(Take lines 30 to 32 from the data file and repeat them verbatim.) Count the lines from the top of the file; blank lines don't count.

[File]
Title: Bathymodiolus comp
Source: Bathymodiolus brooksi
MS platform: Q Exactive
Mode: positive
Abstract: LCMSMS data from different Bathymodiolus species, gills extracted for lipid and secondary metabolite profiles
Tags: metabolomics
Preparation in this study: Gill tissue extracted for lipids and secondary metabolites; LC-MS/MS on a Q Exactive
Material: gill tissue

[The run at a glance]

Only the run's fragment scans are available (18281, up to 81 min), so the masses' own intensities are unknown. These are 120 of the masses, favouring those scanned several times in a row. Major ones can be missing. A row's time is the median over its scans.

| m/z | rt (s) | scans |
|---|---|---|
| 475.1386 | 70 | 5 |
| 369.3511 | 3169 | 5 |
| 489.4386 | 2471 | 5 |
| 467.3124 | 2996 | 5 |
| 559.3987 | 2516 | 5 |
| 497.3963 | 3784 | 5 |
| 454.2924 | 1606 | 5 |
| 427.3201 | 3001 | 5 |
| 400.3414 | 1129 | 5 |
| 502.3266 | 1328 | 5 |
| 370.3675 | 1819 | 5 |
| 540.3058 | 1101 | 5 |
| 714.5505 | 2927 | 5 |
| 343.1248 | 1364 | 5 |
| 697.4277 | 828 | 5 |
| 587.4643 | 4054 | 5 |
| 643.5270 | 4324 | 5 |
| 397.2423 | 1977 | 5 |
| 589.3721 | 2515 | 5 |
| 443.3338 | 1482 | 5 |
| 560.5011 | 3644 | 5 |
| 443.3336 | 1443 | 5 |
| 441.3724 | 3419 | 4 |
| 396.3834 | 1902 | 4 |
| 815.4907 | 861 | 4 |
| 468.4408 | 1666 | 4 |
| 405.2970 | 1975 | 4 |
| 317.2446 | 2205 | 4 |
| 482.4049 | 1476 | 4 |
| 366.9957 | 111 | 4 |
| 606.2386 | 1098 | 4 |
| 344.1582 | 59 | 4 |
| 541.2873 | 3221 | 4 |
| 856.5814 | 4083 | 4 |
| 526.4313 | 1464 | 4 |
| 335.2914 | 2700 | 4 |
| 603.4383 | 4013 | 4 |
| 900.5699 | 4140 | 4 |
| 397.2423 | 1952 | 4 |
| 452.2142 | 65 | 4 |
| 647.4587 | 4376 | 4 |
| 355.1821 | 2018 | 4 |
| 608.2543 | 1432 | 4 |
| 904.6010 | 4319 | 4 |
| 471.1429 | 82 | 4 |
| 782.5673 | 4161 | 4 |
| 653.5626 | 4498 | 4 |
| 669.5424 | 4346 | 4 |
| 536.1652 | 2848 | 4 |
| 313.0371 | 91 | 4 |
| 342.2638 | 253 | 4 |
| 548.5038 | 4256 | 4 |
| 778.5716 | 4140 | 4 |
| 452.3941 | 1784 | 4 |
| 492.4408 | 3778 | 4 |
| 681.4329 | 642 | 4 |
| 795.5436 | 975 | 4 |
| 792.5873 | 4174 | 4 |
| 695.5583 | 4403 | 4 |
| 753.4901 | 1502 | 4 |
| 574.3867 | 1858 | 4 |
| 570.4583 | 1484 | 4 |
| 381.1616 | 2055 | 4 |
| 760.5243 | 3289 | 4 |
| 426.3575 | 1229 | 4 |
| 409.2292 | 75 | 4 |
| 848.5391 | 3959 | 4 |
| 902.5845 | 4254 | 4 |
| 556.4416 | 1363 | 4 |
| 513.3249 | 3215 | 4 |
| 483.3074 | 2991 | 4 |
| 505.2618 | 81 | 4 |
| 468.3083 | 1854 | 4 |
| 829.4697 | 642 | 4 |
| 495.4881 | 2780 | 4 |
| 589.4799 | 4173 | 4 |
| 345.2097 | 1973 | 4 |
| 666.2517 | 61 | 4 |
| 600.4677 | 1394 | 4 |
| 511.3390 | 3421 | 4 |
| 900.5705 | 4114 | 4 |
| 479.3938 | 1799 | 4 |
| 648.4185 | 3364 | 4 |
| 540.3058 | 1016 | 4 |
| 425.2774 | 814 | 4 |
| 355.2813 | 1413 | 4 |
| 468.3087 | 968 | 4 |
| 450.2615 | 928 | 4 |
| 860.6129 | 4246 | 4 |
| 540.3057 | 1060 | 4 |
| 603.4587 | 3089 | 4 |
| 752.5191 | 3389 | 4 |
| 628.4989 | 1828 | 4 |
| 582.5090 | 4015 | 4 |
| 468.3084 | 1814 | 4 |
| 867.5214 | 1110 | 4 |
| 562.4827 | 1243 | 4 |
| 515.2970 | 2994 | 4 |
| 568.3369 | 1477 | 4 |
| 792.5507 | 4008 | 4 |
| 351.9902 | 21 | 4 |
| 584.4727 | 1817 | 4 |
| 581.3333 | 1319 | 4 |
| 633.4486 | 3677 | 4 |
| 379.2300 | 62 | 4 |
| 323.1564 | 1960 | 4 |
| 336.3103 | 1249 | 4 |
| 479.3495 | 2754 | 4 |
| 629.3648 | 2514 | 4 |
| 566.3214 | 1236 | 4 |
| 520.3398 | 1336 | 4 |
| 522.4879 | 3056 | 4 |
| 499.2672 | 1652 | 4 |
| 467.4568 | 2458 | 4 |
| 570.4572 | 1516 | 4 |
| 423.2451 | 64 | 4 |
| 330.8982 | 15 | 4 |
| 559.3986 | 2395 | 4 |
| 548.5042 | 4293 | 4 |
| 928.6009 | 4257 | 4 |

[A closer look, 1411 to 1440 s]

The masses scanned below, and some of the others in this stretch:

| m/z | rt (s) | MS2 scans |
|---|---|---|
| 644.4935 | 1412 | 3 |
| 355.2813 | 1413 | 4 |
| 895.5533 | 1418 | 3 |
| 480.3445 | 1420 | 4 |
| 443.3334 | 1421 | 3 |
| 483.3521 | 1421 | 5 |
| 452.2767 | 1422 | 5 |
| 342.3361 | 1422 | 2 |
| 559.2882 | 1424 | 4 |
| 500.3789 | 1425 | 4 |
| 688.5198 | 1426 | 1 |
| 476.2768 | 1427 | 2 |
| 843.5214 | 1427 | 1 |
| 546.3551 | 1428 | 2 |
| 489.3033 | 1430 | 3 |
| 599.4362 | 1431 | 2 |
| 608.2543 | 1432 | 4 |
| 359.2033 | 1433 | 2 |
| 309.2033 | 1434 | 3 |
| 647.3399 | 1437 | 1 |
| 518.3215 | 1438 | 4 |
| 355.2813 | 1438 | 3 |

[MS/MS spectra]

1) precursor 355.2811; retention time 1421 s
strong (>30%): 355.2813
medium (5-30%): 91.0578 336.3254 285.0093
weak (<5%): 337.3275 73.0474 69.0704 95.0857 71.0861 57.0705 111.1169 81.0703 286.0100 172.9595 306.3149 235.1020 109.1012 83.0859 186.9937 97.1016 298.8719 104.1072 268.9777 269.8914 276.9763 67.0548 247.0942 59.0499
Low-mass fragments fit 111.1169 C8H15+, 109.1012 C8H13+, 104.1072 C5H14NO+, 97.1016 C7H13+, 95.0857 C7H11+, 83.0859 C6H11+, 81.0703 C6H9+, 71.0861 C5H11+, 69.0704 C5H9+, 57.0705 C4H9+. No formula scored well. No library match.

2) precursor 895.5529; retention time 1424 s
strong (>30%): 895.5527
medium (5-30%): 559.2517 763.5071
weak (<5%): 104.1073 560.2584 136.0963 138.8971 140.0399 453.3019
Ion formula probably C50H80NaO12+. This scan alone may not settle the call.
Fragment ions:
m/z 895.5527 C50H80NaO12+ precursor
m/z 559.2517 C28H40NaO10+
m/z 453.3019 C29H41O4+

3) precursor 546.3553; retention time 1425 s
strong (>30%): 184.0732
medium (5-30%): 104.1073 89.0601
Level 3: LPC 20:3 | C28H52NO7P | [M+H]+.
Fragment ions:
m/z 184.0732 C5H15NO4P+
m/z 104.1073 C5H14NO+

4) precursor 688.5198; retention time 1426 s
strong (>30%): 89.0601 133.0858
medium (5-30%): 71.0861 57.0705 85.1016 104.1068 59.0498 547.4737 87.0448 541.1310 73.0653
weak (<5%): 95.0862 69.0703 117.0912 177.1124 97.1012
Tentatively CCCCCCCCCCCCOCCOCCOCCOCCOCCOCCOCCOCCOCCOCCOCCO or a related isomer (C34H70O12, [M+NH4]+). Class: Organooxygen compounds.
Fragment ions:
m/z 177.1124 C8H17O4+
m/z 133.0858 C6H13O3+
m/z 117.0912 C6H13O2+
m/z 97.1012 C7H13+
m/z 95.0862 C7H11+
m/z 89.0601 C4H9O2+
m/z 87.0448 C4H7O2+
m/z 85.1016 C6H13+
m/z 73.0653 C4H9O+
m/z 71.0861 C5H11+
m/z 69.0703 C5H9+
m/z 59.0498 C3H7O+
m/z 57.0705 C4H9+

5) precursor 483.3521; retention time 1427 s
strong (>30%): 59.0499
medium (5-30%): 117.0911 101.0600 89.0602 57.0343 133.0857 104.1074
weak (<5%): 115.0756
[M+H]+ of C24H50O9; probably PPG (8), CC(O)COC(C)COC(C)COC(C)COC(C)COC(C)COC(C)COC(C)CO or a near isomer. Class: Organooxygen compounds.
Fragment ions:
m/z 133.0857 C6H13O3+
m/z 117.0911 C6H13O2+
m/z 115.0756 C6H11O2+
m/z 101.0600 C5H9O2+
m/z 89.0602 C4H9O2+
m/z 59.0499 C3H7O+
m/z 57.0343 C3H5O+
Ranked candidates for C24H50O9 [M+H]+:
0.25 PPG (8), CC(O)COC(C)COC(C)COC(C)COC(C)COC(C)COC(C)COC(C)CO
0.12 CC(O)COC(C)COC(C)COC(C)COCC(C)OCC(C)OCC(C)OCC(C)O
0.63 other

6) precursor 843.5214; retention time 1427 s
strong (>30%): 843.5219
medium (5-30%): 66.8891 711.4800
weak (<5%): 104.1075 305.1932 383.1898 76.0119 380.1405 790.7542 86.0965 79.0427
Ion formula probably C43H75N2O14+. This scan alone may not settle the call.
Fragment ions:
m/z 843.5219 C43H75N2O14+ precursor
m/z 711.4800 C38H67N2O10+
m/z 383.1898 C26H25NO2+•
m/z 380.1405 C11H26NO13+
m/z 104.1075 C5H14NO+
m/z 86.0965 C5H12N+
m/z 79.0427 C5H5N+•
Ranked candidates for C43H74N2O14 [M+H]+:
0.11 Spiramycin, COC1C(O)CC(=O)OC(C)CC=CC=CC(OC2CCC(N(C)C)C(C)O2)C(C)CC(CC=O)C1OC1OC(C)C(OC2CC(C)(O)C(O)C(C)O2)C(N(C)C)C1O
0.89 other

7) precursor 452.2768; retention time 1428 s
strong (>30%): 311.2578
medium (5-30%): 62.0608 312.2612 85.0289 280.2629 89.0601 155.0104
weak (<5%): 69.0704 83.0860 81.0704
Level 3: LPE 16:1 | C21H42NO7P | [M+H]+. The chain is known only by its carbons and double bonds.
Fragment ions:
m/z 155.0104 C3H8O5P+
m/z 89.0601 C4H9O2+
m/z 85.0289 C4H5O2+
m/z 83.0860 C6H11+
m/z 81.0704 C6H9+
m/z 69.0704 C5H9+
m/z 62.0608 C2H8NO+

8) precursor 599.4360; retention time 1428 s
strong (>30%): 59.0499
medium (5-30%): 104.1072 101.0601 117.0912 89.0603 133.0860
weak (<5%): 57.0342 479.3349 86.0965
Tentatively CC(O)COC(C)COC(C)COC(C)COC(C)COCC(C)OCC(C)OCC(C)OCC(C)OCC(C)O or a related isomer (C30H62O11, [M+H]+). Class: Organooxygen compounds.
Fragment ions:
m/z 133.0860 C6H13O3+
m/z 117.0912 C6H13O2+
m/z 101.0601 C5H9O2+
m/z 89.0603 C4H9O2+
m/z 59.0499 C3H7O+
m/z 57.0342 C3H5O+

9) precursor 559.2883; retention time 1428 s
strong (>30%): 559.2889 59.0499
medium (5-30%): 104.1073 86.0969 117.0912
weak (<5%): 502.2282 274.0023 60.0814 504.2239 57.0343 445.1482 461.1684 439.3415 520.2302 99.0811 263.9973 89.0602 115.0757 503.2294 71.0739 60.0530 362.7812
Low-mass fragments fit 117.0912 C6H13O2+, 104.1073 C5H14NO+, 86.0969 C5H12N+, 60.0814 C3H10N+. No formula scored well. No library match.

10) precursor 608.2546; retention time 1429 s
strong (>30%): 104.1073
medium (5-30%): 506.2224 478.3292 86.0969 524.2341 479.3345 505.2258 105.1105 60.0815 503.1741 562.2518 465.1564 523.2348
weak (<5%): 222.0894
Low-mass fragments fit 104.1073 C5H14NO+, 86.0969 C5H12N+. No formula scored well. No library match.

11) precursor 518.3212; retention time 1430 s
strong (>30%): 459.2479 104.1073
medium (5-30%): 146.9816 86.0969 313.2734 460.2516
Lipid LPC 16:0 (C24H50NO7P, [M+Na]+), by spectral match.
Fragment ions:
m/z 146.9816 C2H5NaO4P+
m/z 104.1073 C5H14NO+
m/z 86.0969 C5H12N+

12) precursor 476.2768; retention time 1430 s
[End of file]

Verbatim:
| 397.2423 | 1977 | 5 |
| 589.3721 | 2515 | 5 |
| 443.3338 | 1482 | 5 |